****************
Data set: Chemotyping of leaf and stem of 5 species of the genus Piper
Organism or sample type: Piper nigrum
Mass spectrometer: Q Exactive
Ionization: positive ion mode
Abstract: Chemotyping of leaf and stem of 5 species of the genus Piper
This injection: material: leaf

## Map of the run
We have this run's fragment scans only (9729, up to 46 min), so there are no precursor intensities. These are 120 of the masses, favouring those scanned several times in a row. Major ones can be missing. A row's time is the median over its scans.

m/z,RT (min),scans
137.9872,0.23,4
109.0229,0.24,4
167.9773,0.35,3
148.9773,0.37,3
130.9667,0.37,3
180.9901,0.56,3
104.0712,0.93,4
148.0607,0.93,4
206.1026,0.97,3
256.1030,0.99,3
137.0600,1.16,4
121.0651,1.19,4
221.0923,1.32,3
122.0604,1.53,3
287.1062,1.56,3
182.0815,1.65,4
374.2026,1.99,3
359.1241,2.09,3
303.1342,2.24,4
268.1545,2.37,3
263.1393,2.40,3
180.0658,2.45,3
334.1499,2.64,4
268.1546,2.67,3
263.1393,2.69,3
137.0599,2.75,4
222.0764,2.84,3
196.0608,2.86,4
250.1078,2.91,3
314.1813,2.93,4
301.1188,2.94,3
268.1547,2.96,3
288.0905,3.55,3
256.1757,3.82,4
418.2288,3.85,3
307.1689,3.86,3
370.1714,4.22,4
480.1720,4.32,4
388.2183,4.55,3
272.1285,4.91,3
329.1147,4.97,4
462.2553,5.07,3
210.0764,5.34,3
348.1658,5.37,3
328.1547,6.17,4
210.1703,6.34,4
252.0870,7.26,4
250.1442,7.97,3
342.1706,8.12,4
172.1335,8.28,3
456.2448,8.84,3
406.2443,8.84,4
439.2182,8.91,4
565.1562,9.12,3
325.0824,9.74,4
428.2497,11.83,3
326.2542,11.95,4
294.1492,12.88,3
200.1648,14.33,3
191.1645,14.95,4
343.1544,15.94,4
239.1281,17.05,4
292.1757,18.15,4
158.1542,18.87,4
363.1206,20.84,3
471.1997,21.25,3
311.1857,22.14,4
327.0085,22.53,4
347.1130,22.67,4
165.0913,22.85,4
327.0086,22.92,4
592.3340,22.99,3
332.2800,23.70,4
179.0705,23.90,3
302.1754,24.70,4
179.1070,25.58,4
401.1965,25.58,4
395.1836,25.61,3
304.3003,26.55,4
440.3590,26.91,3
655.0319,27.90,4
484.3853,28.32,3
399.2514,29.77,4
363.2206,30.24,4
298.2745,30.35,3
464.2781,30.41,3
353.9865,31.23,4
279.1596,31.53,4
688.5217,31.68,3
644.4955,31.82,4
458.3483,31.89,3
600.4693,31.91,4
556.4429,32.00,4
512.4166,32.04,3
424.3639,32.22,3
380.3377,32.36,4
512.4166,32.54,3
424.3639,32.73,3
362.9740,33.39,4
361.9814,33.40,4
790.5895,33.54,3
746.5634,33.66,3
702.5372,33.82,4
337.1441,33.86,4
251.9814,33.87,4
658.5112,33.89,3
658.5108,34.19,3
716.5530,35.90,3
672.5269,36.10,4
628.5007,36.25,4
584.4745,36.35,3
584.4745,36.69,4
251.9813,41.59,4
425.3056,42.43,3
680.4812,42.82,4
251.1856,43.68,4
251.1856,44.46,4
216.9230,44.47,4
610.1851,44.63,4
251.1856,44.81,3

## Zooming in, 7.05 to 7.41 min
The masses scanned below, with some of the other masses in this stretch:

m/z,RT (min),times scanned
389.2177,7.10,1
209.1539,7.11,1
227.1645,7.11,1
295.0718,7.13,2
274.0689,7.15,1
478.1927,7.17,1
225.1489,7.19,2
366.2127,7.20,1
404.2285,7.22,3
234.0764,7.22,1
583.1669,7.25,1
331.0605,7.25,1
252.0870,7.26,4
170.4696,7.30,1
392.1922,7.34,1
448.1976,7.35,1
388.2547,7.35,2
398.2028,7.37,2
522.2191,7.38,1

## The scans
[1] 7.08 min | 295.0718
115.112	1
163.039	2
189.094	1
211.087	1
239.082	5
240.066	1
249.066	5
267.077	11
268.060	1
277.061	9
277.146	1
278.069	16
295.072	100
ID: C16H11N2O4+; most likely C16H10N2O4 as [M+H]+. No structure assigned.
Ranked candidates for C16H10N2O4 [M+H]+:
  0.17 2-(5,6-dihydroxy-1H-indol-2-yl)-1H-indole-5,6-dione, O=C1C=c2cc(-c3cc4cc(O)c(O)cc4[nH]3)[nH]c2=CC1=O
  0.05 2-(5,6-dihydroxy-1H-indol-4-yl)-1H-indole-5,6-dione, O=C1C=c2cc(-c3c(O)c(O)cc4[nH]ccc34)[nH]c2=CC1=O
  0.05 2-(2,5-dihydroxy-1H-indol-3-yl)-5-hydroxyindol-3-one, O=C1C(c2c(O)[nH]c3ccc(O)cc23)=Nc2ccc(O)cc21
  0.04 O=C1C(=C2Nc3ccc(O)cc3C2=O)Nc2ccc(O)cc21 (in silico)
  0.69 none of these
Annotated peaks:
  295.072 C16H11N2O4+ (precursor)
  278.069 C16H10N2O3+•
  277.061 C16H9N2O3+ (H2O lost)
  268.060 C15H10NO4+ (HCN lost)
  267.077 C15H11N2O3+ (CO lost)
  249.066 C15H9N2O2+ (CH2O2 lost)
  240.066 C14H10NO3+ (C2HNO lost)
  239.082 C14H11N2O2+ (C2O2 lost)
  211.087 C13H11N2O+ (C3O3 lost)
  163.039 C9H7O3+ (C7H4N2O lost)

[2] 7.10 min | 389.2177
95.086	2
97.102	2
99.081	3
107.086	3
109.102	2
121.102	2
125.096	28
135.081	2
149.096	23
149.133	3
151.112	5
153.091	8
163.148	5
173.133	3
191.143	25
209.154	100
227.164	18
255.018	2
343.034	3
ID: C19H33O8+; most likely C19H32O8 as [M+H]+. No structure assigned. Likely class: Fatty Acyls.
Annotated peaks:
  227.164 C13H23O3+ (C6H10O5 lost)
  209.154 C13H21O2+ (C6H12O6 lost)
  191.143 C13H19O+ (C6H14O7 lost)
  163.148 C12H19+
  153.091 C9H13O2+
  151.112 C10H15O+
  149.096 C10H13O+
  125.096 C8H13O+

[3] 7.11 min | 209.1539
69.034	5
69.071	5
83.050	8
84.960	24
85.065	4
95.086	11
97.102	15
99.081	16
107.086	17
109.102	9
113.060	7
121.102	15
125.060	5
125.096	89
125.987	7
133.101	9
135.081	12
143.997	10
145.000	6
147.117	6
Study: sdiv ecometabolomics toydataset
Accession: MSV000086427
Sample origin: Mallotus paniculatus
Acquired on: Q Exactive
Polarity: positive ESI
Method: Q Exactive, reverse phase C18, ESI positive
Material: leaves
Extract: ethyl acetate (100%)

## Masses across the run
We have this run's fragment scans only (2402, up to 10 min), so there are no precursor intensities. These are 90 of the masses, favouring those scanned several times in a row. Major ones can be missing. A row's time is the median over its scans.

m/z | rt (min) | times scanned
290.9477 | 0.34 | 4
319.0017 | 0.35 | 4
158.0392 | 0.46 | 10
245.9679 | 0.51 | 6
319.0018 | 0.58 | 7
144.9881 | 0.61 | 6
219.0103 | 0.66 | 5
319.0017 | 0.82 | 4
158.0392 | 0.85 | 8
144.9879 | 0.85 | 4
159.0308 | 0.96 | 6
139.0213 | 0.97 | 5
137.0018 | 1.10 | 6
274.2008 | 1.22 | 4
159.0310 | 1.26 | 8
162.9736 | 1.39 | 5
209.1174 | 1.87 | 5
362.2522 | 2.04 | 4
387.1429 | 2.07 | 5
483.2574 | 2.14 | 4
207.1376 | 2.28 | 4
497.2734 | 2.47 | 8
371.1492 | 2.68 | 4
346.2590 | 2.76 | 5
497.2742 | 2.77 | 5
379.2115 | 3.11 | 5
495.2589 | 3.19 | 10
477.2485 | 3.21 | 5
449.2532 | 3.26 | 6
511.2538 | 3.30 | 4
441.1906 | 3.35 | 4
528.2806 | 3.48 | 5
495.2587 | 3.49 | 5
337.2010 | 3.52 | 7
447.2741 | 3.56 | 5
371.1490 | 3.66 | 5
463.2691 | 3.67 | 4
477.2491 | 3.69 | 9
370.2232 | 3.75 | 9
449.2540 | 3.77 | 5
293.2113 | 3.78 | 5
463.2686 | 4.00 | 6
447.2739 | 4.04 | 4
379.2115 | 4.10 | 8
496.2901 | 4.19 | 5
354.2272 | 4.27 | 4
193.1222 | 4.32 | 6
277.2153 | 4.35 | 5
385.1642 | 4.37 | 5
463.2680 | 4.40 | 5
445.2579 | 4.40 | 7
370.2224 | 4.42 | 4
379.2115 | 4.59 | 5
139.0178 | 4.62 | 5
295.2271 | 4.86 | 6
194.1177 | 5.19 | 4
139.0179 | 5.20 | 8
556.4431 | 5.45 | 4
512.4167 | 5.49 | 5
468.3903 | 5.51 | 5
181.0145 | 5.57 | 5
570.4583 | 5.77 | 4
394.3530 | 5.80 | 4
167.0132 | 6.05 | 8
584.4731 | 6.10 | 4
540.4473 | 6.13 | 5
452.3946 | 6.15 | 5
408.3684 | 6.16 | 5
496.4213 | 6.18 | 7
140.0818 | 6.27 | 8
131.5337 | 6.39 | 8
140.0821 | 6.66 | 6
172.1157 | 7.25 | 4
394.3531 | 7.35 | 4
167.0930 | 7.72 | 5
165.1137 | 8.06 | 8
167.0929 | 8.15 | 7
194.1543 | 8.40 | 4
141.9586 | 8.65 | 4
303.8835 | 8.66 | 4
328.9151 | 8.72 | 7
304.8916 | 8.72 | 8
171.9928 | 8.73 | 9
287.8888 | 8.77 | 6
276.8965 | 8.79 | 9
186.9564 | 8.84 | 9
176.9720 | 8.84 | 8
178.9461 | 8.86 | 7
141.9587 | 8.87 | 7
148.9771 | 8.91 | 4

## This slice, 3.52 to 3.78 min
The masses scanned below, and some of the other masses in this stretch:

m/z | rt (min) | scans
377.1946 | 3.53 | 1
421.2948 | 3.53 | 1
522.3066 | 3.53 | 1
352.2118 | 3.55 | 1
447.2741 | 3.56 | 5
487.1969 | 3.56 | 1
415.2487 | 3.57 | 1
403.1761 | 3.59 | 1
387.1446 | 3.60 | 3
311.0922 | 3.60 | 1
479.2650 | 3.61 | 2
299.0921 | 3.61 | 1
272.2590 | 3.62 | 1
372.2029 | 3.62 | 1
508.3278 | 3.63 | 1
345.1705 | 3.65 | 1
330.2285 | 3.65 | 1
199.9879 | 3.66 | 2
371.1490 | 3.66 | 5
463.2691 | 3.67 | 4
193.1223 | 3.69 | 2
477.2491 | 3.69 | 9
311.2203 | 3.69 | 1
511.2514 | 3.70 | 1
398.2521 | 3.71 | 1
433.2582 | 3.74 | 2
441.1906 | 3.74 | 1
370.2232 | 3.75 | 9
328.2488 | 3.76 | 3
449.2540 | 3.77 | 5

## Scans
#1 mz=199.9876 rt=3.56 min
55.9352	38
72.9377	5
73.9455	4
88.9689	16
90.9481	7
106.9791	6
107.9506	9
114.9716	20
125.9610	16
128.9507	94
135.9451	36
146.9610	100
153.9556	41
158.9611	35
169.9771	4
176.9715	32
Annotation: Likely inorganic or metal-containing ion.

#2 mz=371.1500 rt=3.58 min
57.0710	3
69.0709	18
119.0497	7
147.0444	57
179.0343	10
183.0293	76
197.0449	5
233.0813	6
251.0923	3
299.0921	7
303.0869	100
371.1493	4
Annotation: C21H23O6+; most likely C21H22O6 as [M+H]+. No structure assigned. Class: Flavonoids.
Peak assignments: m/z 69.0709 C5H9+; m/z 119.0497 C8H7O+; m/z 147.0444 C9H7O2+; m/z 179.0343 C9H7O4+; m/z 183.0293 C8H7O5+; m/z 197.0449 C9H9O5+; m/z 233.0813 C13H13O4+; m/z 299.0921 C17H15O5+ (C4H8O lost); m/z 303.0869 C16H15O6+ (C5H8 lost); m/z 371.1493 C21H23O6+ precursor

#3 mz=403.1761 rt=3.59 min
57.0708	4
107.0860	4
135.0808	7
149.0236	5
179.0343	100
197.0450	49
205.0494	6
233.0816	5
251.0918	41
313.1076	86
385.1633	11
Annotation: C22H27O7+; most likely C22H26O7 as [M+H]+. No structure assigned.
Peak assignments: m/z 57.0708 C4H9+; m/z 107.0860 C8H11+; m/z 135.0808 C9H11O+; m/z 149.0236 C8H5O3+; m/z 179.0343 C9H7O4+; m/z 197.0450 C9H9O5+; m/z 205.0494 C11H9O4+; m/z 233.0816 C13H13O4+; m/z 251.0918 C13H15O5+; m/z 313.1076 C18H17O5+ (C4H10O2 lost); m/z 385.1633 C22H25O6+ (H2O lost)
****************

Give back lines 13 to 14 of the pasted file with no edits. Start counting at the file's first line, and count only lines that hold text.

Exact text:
148.9773,0.37,3
130.9667,0.37,3